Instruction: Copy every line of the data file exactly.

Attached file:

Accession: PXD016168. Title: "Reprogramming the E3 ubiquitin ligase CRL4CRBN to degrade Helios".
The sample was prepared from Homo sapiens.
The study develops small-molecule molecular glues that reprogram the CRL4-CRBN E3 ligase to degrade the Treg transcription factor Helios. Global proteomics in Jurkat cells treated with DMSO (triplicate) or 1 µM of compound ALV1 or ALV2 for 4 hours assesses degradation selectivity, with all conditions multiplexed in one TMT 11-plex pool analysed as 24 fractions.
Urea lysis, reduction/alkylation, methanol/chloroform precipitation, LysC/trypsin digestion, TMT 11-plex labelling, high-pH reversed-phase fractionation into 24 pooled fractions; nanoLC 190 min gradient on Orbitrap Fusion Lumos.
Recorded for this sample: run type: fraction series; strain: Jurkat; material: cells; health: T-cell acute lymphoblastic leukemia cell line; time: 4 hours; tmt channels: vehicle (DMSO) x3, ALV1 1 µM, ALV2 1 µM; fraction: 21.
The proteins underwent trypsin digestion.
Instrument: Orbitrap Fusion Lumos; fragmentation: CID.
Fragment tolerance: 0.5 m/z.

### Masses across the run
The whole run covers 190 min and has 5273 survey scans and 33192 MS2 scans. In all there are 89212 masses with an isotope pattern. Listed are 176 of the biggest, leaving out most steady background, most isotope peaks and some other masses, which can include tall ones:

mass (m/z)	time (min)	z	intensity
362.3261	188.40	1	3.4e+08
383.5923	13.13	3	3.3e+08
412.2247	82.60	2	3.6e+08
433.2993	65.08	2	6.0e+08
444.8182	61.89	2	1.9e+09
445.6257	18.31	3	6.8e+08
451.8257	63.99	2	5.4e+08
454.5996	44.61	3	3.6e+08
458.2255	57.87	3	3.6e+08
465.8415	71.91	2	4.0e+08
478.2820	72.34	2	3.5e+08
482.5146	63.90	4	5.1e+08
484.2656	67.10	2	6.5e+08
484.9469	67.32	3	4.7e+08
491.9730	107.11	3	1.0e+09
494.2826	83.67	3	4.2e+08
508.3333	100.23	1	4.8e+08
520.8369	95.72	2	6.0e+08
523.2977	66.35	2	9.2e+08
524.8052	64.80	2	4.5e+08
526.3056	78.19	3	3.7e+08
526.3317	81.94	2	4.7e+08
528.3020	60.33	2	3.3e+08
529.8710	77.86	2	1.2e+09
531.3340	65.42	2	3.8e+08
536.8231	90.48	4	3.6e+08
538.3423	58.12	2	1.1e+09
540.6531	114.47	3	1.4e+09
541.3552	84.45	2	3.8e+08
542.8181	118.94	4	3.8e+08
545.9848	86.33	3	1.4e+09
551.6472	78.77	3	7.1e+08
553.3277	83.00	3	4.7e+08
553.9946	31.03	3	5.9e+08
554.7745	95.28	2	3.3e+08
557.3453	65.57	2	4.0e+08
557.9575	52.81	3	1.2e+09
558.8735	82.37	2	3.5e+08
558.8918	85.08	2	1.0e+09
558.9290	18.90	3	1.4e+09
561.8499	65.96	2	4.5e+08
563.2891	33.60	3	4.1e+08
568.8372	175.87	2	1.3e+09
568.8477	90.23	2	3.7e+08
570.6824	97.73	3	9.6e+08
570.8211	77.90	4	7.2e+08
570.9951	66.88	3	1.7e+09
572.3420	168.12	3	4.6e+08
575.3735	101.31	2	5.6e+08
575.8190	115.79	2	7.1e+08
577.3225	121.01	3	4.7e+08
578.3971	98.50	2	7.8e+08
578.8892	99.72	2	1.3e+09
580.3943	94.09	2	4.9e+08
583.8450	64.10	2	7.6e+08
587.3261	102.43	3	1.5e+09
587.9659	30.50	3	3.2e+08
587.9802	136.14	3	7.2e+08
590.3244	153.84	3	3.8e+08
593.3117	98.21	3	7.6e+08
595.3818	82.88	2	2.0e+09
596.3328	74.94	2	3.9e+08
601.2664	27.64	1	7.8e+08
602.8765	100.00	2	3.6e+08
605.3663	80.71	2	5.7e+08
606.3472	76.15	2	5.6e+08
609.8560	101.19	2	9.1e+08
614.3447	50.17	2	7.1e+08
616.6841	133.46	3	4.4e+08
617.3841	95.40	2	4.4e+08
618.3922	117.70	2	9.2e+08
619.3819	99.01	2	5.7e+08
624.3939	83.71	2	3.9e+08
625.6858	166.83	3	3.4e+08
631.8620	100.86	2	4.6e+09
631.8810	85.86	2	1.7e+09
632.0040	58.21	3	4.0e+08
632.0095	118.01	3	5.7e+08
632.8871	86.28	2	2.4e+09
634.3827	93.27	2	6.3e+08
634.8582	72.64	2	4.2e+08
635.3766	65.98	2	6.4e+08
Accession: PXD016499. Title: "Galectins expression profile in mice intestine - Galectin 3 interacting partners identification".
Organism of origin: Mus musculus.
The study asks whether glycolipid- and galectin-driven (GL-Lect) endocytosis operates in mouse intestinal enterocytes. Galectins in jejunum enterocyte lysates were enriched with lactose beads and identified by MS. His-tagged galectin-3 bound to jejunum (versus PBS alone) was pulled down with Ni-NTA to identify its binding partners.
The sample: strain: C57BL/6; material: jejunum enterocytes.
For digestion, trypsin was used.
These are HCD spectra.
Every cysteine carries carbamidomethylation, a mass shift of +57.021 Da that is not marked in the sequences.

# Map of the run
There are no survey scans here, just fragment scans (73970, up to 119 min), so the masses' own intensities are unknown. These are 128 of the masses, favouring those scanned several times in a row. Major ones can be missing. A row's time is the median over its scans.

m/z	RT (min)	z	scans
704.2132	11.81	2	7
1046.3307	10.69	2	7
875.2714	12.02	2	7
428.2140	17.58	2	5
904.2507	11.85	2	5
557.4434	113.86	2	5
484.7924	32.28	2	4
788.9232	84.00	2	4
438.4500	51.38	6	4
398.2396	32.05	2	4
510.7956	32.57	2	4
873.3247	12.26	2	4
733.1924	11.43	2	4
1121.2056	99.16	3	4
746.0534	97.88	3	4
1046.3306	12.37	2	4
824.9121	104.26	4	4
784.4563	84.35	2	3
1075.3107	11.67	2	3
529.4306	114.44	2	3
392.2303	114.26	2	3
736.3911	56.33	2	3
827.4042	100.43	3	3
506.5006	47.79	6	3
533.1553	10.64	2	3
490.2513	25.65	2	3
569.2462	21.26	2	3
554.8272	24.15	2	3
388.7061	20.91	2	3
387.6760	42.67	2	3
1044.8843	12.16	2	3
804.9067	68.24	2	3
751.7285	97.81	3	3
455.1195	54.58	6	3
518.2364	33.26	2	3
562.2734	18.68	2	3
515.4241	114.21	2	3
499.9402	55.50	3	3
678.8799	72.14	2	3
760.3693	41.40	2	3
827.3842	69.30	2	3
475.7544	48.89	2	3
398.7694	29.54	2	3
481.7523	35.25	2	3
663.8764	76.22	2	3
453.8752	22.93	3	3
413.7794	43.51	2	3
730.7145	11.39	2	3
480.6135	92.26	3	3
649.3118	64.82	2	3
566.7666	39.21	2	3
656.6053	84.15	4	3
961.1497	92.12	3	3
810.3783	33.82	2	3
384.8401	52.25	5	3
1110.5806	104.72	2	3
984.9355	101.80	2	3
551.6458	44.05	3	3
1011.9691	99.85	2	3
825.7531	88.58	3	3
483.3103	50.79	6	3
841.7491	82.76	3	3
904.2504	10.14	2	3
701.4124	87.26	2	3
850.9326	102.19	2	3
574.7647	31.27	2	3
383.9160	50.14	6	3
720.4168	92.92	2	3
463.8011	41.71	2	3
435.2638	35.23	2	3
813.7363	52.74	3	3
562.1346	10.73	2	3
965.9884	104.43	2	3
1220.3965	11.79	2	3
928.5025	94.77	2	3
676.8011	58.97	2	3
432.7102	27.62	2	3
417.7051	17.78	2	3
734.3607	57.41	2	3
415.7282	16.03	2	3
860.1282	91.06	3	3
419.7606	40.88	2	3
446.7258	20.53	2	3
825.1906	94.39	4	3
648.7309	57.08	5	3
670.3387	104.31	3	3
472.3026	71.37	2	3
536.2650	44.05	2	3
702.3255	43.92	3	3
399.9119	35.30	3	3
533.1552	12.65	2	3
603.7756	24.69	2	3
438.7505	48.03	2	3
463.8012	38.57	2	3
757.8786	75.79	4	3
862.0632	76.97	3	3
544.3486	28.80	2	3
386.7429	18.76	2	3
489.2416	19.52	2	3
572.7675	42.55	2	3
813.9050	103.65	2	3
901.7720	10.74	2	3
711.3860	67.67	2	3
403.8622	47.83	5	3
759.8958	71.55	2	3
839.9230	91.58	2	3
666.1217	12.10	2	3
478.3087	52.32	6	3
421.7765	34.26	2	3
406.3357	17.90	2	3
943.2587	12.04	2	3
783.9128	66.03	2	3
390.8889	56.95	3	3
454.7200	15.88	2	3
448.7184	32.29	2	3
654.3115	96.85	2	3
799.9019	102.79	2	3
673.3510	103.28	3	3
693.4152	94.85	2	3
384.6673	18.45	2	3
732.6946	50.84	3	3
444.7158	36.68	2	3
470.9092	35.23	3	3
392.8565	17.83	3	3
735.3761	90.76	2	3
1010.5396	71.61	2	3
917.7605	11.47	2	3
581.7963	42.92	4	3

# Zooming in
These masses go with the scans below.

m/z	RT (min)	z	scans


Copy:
Accession: PXD016168. Title: "Reprogramming the E3 ubiquitin ligase CRL4CRBN to degrade Helios".
The sample was prepared from Homo sapiens.
The study develops small-molecule molecular glues that reprogram the CRL4-CRBN E3 ligase to degrade the Treg transcription factor Helios. Global proteomics in Jurkat cells treated with DMSO (triplicate) or 1 µM of compound ALV1 or ALV2 for 4 hours assesses degradation selectivity, with all conditions multiplexed in one TMT 11-plex pool analysed as 24 fractions.
Urea lysis, reduction/alkylation, methanol/chloroform precipitation, LysC/trypsin digestion, TMT 11-plex labelling, high-pH reversed-phase fractionation into 24 pooled fractions; nanoLC 190 min gradient on Orbitrap Fusion Lumos.
Recorded for this sample: run type: fraction series; strain: Jurkat; material: cells; health: T-cell acute lymphoblastic leukemia cell line; time: 4 hours; tmt channels: vehicle (DMSO) x3, ALV1 1 µM, ALV2 1 µM; fraction: 21.
The proteins underwent trypsin digestion.
Instrument: Orbitrap Fusion Lumos; fragmentation: CID.
Fragment tolerance: 0.5 m/z.

### Masses across the run
The whole run covers 190 min and has 5273 survey scans and 33192 MS2 scans. In all there are 89212 masses with an isotope pattern. Listed are 176 of the biggest, leaving out most steady background, most isotope peaks and some other masses, which can include tall ones:

mass (m/z)	time (min)	z	intensity
362.3261	188.40	1	3.4e+08
383.5923	13.13	3	3.3e+08
412.2247	82.60	2	3.6e+08
433.2993	65.08	2	6.0e+08
444.8182	61.89	2	1.9e+09
445.6257	18.31	3	6.8e+08
451.8257	63.99	2	5.4e+08
454.5996	44.61	3	3.6e+08
458.2255	57.87	3	3.6e+08
465.8415	71.91	2	4.0e+08
478.2820	72.34	2	3.5e+08
482.5146	63.90	4	5.1e+08
484.2656	67.10	2	6.5e+08
484.9469	67.32	3	4.7e+08
491.9730	107.11	3	1.0e+09
494.2826	83.67	3	4.2e+08
508.3333	100.23	1	4.8e+08
520.8369	95.72	2	6.0e+08
523.2977	66.35	2	9.2e+08
524.8052	64.80	2	4.5e+08
526.3056	78.19	3	3.7e+08
526.3317	81.94	2	4.7e+08
528.3020	60.33	2	3.3e+08
529.8710	77.86	2	1.2e+09
531.3340	65.42	2	3.8e+08
536.8231	90.48	4	3.6e+08
538.3423	58.12	2	1.1e+09
540.6531	114.47	3	1.4e+09
541.3552	84.45	2	3.8e+08
542.8181	118.94	4	3.8e+08
545.9848	86.33	3	1.4e+09
551.6472	78.77	3	7.1e+08
553.3277	83.00	3	4.7e+08
553.9946	31.03	3	5.9e+08
554.7745	95.28	2	3.3e+08
557.3453	65.57	2	4.0e+08
557.9575	52.81	3	1.2e+09
558.8735	82.37	2	3.5e+08
558.8918	85.08	2	1.0e+09
558.9290	18.90	3	1.4e+09
561.8499	65.96	2	4.5e+08
563.2891	33.60	3	4.1e+08
568.8372	175.87	2	1.3e+09
568.8477	90.23	2	3.7e+08
570.6824	97.73	3	9.6e+08
570.8211	77.90	4	7.2e+08
570.9951	66.88	3	1.7e+09
572.3420	168.12	3	4.6e+08
575.3735	101.31	2	5.6e+08
575.8190	115.79	2	7.1e+08
577.3225	121.01	3	4.7e+08
578.3971	98.50	2	7.8e+08
578.8892	99.72	2	1.3e+09
580.3943	94.09	2	4.9e+08
583.8450	64.10	2	7.6e+08
587.3261	102.43	3	1.5e+09
587.9659	30.50	3	3.2e+08
587.9802	136.14	3	7.2e+08
590.3244	153.84	3	3.8e+08
593.3117	98.21	3	7.6e+08
595.3818	82.88	2	2.0e+09
596.3328	74.94	2	3.9e+08
601.2664	27.64	1	7.8e+08
602.8765	100.00	2	3.6e+08
605.3663	80.71	2	5.7e+08
606.3472	76.15	2	5.6e+08
609.8560	101.19	2	9.1e+08
614.3447	50.17	2	7.1e+08
616.6841	133.46	3	4.4e+08
617.3841	95.40	2	4.4e+08
618.3922	117.70	2	9.2e+08
619.3819	99.01	2	5.7e+08
624.3939	83.71	2	3.9e+08
625.6858	166.83	3	3.4e+08
631.8620	100.86	2	4.6e+09
631.8810	85.86	2	1.7e+09
632.0040	58.21	3	4.0e+08
632.0095	118.01	3	5.7e+08
632.8871	86.28	2	2.4e+09
634.3827	93.27	2	6.3e+08
634.8582	72.64	2	4.2e+08
635.3766	65.98	2	6.4e+08
Accession: PXD016499. Title: "Galectins expression profile in mice intestine - Galectin 3 interacting partners identification".
Organism of origin: Mus musculus.
The study asks whether glycolipid- and galectin-driven (GL-Lect) endocytosis operates in mouse intestinal enterocytes. Galectins in jejunum enterocyte lysates were enriched with lactose beads and identified by MS. His-tagged galectin-3 bound to jejunum (versus PBS alone) was pulled down with Ni-NTA to identify its binding partners.
The sample: strain: C57BL/6; material: jejunum enterocytes.
For digestion, trypsin was used.
These are HCD spectra.
Every cysteine carries carbamidomethylation, a mass shift of +57.021 Da that is not marked in the sequences.

# Map of the run
There are no survey scans here, just fragment scans (73970, up to 119 min), so the masses' own intensities are unknown. These are 128 of the masses, favouring those scanned several times in a row. Major ones can be missing. A row's time is the median over its scans.

m/z	RT (min)	z	scans
704.2132	11.81	2	7
1046.3307	10.69	2	7
875.2714	12.02	2	7
428.2140	17.58	2	5
904.2507	11.85	2	5
557.4434	113.86	2	5
484.7924	32.28	2	4
788.9232	84.00	2	4
438.4500	51.38	6	4
398.2396	32.05	2	4
510.7956	32.57	2	4
873.3247	12.26	2	4
733.1924	11.43	2	4
1121.2056	99.16	3	4
746.0534	97.88	3	4
1046.3306	12.37	2	4
824.9121	104.26	4	4
784.4563	84.35	2	3
1075.3107	11.67	2	3
529.4306	114.44	2	3
392.2303	114.26	2	3
736.3911	56.33	2	3
827.4042	100.43	3	3
506.5006	47.79	6	3
533.1553	10.64	2	3
490.2513	25.65	2	3
569.2462	21.26	2	3
554.8272	24.15	2	3
388.7061	20.91	2	3
387.6760	42.67	2	3
1044.8843	12.16	2	3
804.9067	68.24	2	3
751.7285	97.81	3	3
455.1195	54.58	6	3
518.2364	33.26	2	3
562.2734	18.68	2	3
515.4241	114.21	2	3
499.9402	55.50	3	3
678.8799	72.14	2	3
760.3693	41.40	2	3
827.3842	69.30	2	3
475.7544	48.89	2	3
398.7694	29.54	2	3
481.7523	35.25	2	3
663.8764	76.22	2	3
453.8752	22.93	3	3
413.7794	43.51	2	3
730.7145	11.39	2	3
480.6135	92.26	3	3
649.3118	64.82	2	3
566.7666	39.21	2	3
656.6053	84.15	4	3
961.1497	92.12	3	3
810.3783	33.82	2	3
384.8401	52.25	5	3
1110.5806	104.72	2	3
984.9355	101.80	2	3
551.6458	44.05	3	3
1011.9691	99.85	2	3
825.7531	88.58	3	3
483.3103	50.79	6	3
841.7491	82.76	3	3
904.2504	10.14	2	3
701.4124	87.26	2	3
850.9326	102.19	2	3
574.7647	31.27	2	3
383.9160	50.14	6	3
720.4168	92.92	2	3
463.8011	41.71	2	3
435.2638	35.23	2	3
813.7363	52.74	3	3
562.1346	10.73	2	3
965.9884	104.43	2	3
1220.3965	11.79	2	3
928.5025	94.77	2	3
676.8011	58.97	2	3
432.7102	27.62	2	3
417.7051	17.78	2	3
734.3607	57.41	2	3
415.7282	16.03	2	3
860.1282	91.06	3	3
419.7606	40.88	2	3
446.7258	20.53	2	3
825.1906	94.39	4	3
648.7309	57.08	5	3
670.3387	104.31	3	3
472.3026	71.37	2	3
536.2650	44.05	2	3
702.3255	43.92	3	3
399.9119	35.30	3	3
533.1552	12.65	2	3
603.7756	24.69	2	3
438.7505	48.03	2	3
463.8012	38.57	2	3
757.8786	75.79	4	3
862.0632	76.97	3	3
544.3486	28.80	2	3
386.7429	18.76	2	3
489.2416	19.52	2	3
572.7675	42.55	2	3
813.9050	103.65	2	3
901.7720	10.74	2	3
711.3860	67.67	2	3
403.8622	47.83	5	3
759.8958	71.55	2	3
839.9230	91.58	2	3
666.1217	12.10	2	3
478.3087	52.32	6	3
421.7765	34.26	2	3
406.3357	17.90	2	3
943.2587	12.04	2	3
783.9128	66.03	2	3
390.8889	56.95	3	3
454.7200	15.88	2	3
448.7184	32.29	2	3
654.3115	96.85	2	3
799.9019	102.79	2	3
673.3510	103.28	3	3
693.4152	94.85	2	3
384.6673	18.45	2	3
732.6946	50.84	3	3
444.7158	36.68	2	3
470.9092	35.23	3	3
392.8565	17.83	3	3
735.3761	90.76	2	3
1010.5396	71.61	2	3
917.7605	11.47	2	3
581.7963	42.92	4	3

# Zooming in
These masses go with the scans below.

m/z	RT (min)	z	scans